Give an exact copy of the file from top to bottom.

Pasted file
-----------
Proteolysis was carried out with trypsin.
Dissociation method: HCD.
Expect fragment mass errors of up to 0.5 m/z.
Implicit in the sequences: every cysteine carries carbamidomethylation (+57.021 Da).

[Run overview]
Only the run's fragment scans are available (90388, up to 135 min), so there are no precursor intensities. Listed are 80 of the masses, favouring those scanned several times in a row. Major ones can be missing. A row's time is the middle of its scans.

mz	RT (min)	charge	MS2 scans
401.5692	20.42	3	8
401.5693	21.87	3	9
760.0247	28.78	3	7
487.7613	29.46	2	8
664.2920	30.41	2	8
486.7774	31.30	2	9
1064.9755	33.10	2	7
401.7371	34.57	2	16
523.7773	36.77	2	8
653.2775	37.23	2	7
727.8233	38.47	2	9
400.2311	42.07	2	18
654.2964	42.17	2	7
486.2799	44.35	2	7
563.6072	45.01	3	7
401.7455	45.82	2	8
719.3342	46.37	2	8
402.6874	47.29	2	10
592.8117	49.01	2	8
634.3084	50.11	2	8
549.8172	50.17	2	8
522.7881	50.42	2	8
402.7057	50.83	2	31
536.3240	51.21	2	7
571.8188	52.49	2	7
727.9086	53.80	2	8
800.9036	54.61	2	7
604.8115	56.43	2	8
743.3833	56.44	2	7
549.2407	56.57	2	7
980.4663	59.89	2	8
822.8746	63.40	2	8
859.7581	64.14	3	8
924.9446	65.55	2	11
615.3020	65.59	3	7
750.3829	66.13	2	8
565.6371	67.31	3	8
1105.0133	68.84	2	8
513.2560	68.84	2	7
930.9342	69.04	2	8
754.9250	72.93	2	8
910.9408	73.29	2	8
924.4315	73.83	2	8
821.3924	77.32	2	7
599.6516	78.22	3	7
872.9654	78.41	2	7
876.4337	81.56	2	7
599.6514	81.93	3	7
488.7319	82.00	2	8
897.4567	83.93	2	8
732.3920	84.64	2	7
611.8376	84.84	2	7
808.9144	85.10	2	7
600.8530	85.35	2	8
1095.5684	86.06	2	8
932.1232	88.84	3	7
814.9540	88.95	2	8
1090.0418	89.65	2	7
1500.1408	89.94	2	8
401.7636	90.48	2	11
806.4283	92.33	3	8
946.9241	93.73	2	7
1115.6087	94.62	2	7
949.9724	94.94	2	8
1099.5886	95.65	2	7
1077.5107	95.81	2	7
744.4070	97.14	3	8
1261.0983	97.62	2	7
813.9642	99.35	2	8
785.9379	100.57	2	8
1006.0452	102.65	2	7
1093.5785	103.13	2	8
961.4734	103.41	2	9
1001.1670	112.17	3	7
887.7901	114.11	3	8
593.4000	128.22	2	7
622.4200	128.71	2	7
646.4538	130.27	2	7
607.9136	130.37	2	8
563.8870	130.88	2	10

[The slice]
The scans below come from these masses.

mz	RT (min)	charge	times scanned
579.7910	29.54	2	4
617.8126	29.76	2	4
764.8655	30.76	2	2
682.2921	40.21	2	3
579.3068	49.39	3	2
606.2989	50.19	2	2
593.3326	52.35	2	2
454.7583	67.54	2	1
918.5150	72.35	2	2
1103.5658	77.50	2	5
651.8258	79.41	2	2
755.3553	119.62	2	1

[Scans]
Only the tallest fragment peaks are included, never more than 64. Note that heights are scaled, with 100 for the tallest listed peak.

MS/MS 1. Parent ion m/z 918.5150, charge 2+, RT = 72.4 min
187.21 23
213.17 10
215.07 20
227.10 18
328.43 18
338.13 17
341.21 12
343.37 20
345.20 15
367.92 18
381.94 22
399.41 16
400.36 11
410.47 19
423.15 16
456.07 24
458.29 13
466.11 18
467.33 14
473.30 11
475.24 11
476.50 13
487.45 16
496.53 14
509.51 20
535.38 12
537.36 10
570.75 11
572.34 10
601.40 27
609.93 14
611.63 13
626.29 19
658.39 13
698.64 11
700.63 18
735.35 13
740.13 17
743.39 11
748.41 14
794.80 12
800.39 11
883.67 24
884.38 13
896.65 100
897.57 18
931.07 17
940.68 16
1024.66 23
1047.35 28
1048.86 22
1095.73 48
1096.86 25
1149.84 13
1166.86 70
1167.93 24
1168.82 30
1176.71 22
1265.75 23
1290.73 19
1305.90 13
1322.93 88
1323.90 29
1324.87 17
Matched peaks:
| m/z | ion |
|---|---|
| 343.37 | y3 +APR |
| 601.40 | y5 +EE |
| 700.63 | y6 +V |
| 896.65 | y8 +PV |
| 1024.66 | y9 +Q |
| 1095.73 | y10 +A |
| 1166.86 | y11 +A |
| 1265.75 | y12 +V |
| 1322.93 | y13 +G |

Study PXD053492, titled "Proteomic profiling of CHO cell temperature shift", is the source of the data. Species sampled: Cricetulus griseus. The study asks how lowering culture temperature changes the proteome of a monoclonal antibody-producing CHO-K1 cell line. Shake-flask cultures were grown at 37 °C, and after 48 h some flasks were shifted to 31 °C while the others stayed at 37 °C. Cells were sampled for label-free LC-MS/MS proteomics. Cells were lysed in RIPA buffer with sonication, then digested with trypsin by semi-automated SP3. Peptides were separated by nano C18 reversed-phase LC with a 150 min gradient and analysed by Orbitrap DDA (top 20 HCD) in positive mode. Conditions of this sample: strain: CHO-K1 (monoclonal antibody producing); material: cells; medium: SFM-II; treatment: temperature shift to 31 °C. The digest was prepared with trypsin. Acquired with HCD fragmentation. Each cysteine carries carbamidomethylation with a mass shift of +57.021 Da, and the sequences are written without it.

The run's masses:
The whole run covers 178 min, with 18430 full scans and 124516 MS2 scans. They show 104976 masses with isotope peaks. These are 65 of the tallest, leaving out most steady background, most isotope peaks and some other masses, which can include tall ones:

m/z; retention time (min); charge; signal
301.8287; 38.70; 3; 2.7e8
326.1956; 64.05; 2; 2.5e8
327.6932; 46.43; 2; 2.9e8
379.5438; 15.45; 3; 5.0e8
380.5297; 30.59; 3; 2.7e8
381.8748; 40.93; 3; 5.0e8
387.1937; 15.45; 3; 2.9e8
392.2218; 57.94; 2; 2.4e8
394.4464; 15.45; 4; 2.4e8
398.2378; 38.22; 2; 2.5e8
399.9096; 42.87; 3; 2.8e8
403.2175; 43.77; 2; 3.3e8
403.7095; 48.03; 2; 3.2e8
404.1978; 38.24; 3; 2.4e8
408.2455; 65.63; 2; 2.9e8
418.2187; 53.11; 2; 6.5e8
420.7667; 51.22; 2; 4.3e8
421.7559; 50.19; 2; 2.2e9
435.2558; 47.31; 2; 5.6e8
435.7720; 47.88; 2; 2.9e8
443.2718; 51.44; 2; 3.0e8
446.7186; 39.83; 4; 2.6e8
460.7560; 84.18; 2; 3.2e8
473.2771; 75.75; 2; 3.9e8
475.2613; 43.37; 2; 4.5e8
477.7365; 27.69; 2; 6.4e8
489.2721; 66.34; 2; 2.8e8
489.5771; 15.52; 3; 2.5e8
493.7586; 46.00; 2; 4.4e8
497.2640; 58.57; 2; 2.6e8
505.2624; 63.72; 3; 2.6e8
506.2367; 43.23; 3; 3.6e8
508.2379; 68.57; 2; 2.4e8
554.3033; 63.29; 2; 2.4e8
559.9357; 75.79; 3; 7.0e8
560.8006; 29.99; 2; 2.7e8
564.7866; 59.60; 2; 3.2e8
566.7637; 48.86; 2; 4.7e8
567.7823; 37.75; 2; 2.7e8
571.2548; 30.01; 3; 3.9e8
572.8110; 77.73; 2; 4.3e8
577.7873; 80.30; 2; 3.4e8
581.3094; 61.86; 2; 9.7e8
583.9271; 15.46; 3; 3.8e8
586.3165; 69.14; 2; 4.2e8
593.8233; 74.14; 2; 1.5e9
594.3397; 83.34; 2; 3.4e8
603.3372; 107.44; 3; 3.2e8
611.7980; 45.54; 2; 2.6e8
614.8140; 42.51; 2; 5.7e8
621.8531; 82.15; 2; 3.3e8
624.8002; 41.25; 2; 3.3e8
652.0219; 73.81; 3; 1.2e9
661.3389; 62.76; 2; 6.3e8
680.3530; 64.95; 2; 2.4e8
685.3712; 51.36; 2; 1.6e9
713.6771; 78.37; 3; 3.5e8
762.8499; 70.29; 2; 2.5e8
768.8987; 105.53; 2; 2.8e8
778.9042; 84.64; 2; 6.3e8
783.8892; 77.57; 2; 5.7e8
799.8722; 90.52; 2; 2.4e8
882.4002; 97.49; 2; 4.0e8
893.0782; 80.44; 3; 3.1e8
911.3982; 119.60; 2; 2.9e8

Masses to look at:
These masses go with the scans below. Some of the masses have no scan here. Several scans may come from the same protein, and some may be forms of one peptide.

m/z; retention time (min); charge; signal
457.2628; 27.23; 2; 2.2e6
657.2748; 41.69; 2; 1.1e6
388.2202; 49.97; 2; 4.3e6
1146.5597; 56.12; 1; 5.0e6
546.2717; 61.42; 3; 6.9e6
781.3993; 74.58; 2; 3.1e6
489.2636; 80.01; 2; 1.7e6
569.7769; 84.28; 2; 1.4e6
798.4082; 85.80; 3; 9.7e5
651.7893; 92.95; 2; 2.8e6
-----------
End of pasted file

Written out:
Proteolysis was carried out with trypsin.
Dissociation method: HCD.
Expect fragment mass errors of up to 0.5 m/z.
Implicit in the sequences: every cysteine carries carbamidomethylation (+57.021 Da).

[Run overview]
Only the run's fragment scans are available (90388, up to 135 min), so there are no precursor intensities. Listed are 80 of the masses, favouring those scanned several times in a row. Major ones can be missing. A row's time is the middle of its scans.

mz	RT (min)	charge	MS2 scans
401.5692	20.42	3	8
401.5693	21.87	3	9
760.0247	28.78	3	7
487.7613	29.46	2	8
664.2920	30.41	2	8
486.7774	31.30	2	9
1064.9755	33.10	2	7
401.7371	34.57	2	16
523.7773	36.77	2	8
653.2775	37.23	2	7
727.8233	38.47	2	9
400.2311	42.07	2	18
654.2964	42.17	2	7
486.2799	44.35	2	7
563.6072	45.01	3	7
401.7455	45.82	2	8
719.3342	46.37	2	8
402.6874	47.29	2	10
592.8117	49.01	2	8
634.3084	50.11	2	8
549.8172	50.17	2	8
522.7881	50.42	2	8
402.7057	50.83	2	31
536.3240	51.21	2	7
571.8188	52.49	2	7
727.9086	53.80	2	8
800.9036	54.61	2	7
604.8115	56.43	2	8
743.3833	56.44	2	7
549.2407	56.57	2	7
980.4663	59.89	2	8
822.8746	63.40	2	8
859.7581	64.14	3	8
924.9446	65.55	2	11
615.3020	65.59	3	7
750.3829	66.13	2	8
565.6371	67.31	3	8
1105.0133	68.84	2	8
513.2560	68.84	2	7
930.9342	69.04	2	8
754.9250	72.93	2	8
910.9408	73.29	2	8
924.4315	73.83	2	8
821.3924	77.32	2	7
599.6516	78.22	3	7
872.9654	78.41	2	7
876.4337	81.56	2	7
599.6514	81.93	3	7
488.7319	82.00	2	8
897.4567	83.93	2	8
732.3920	84.64	2	7
611.8376	84.84	2	7
808.9144	85.10	2	7
600.8530	85.35	2	8
1095.5684	86.06	2	8
932.1232	88.84	3	7
814.9540	88.95	2	8
1090.0418	89.65	2	7
1500.1408	89.94	2	8
401.7636	90.48	2	11
806.4283	92.33	3	8
946.9241	93.73	2	7
1115.6087	94.62	2	7
949.9724	94.94	2	8
1099.5886	95.65	2	7
1077.5107	95.81	2	7
744.4070	97.14	3	8
1261.0983	97.62	2	7
813.9642	99.35	2	8
785.9379	100.57	2	8
1006.0452	102.65	2	7
1093.5785	103.13	2	8
961.4734	103.41	2	9
1001.1670	112.17	3	7
887.7901	114.11	3	8
593.4000	128.22	2	7
622.4200	128.71	2	7
646.4538	130.27	2	7
607.9136	130.37	2	8
563.8870	130.88	2	10

[The slice]
The scans below come from these masses.

mz	RT (min)	charge	times scanned
579.7910	29.54	2	4
617.8126	29.76	2	4
764.8655	30.76	2	2
682.2921	40.21	2	3
579.3068	49.39	3	2
606.2989	50.19	2	2
593.3326	52.35	2	2
454.7583	67.54	2	1
918.5150	72.35	2	2
1103.5658	77.50	2	5
651.8258	79.41	2	2
755.3553	119.62	2	1

[Scans]
Only the tallest fragment peaks are included, never more than 64. Note that heights are scaled, with 100 for the tallest listed peak.

MS/MS 1. Parent ion m/z 918.5150, charge 2+, RT = 72.4 min
187.21 23
213.17 10
215.07 20
227.10 18
328.43 18
338.13 17
341.21 12
343.37 20
345.20 15
367.92 18
381.94 22
399.41 16
400.36 11
410.47 19
423.15 16
456.07 24
458.29 13
466.11 18
467.33 14
473.30 11
475.24 11
476.50 13
487.45 16
496.53 14
509.51 20
535.38 12
537.36 10
570.75 11
572.34 10
601.40 27
609.93 14
611.63 13
626.29 19
658.39 13
698.64 11
700.63 18
735.35 13
740.13 17
743.39 11
748.41 14
794.80 12
800.39 11
883.67 24
884.38 13
896.65 100
897.57 18
931.07 17
940.68 16
1024.66 23
1047.35 28
1048.86 22
1095.73 48
1096.86 25
1149.84 13
1166.86 70
1167.93 24
1168.82 30
1176.71 22
1265.75 23
1290.73 19
1305.90 13
1322.93 88
1323.90 29
1324.87 17
Matched peaks:
| m/z | ion |
|---|---|
| 343.37 | y3 +APR |
| 601.40 | y5 +EE |
| 700.63 | y6 +V |
| 896.65 | y8 +PV |
| 1024.66 | y9 +Q |
| 1095.73 | y10 +A |
| 1166.86 | y11 +A |
| 1265.75 | y12 +V |
| 1322.93 | y13 +G |

Study PXD053492, titled "Proteomic profiling of CHO cell temperature shift", is the source of the data. Species sampled: Cricetulus griseus. The study asks how lowering culture temperature changes the proteome of a monoclonal antibody-producing CHO-K1 cell line. Shake-flask cultures were grown at 37 °C, and after 48 h some flasks were shifted to 31 °C while the others stayed at 37 °C. Cells were sampled for label-free LC-MS/MS proteomics. Cells were lysed in RIPA buffer with sonication, then digested with trypsin by semi-automated SP3. Peptides were separated by nano C18 reversed-phase LC with a 150 min gradient and analysed by Orbitrap DDA (top 20 HCD) in positive mode. Conditions of this sample: strain: CHO-K1 (monoclonal antibody producing); material: cells; medium: SFM-II; treatment: temperature shift to 31 °C. The digest was prepared with trypsin. Acquired with HCD fragmentation. Each cysteine carries carbamidomethylation with a mass shift of +57.021 Da, and the sequences are written without it.

The run's masses:
The whole run covers 178 min, with 18430 full scans and 124516 MS2 scans. They show 104976 masses with isotope peaks. These are 65 of the tallest, leaving out most steady background, most isotope peaks and some other masses, which can include tall ones:

m/z; retention time (min); charge; signal
301.8287; 38.70; 3; 2.7e8
326.1956; 64.05; 2; 2.5e8
327.6932; 46.43; 2; 2.9e8
379.5438; 15.45; 3; 5.0e8
380.5297; 30.59; 3; 2.7e8
381.8748; 40.93; 3; 5.0e8
387.1937; 15.45; 3; 2.9e8
392.2218; 57.94; 2; 2.4e8
394.4464; 15.45; 4; 2.4e8
398.2378; 38.22; 2; 2.5e8
399.9096; 42.87; 3; 2.8e8
403.2175; 43.77; 2; 3.3e8
403.7095; 48.03; 2; 3.2e8
404.1978; 38.24; 3; 2.4e8
408.2455; 65.63; 2; 2.9e8
418.2187; 53.11; 2; 6.5e8
420.7667; 51.22; 2; 4.3e8
421.7559; 50.19; 2; 2.2e9
435.2558; 47.31; 2; 5.6e8
435.7720; 47.88; 2; 2.9e8
443.2718; 51.44; 2; 3.0e8
446.7186; 39.83; 4; 2.6e8
460.7560; 84.18; 2; 3.2e8
473.2771; 75.75; 2; 3.9e8
475.2613; 43.37; 2; 4.5e8
477.7365; 27.69; 2; 6.4e8
489.2721; 66.34; 2; 2.8e8
489.5771; 15.52; 3; 2.5e8
493.7586; 46.00; 2; 4.4e8
497.2640; 58.57; 2; 2.6e8
505.2624; 63.72; 3; 2.6e8
506.2367; 43.23; 3; 3.6e8
508.2379; 68.57; 2; 2.4e8
554.3033; 63.29; 2; 2.4e8
559.9357; 75.79; 3; 7.0e8
560.8006; 29.99; 2; 2.7e8
564.7866; 59.60; 2; 3.2e8
566.7637; 48.86; 2; 4.7e8
567.7823; 37.75; 2; 2.7e8
571.2548; 30.01; 3; 3.9e8
572.8110; 77.73; 2; 4.3e8
577.7873; 80.30; 2; 3.4e8
581.3094; 61.86; 2; 9.7e8
583.9271; 15.46; 3; 3.8e8
586.3165; 69.14; 2; 4.2e8
593.8233; 74.14; 2; 1.5e9
594.3397; 83.34; 2; 3.4e8
603.3372; 107.44; 3; 3.2e8
611.7980; 45.54; 2; 2.6e8
614.8140; 42.51; 2; 5.7e8
621.8531; 82.15; 2; 3.3e8
624.8002; 41.25; 2; 3.3e8
652.0219; 73.81; 3; 1.2e9
661.3389; 62.76; 2; 6.3e8
680.3530; 64.95; 2; 2.4e8
685.3712; 51.36; 2; 1.6e9
713.6771; 78.37; 3; 3.5e8
762.8499; 70.29; 2; 2.5e8
768.8987; 105.53; 2; 2.8e8
778.9042; 84.64; 2; 6.3e8
783.8892; 77.57; 2; 5.7e8
799.8722; 90.52; 2; 2.4e8
882.4002; 97.49; 2; 4.0e8
893.0782; 80.44; 3; 3.1e8
911.3982; 119.60; 2; 2.9e8

Masses to look at:
These masses go with the scans below. Some of the masses have no scan here. Several scans may come from the same protein, and some may be forms of one peptide.

m/z; retention time (min); charge; signal
457.2628; 27.23; 2; 2.2e6
657.2748; 41.69; 2; 1.1e6
388.2202; 49.97; 2; 4.3e6
1146.5597; 56.12; 1; 5.0e6
546.2717; 61.42; 3; 6.9e6
781.3993; 74.58; 2; 3.1e6
489.2636; 80.01; 2; 1.7e6
569.7769; 84.28; 2; 1.4e6
798.4082; 85.80; 3; 9.7e5
651.7893; 92.95; 2; 2.8e6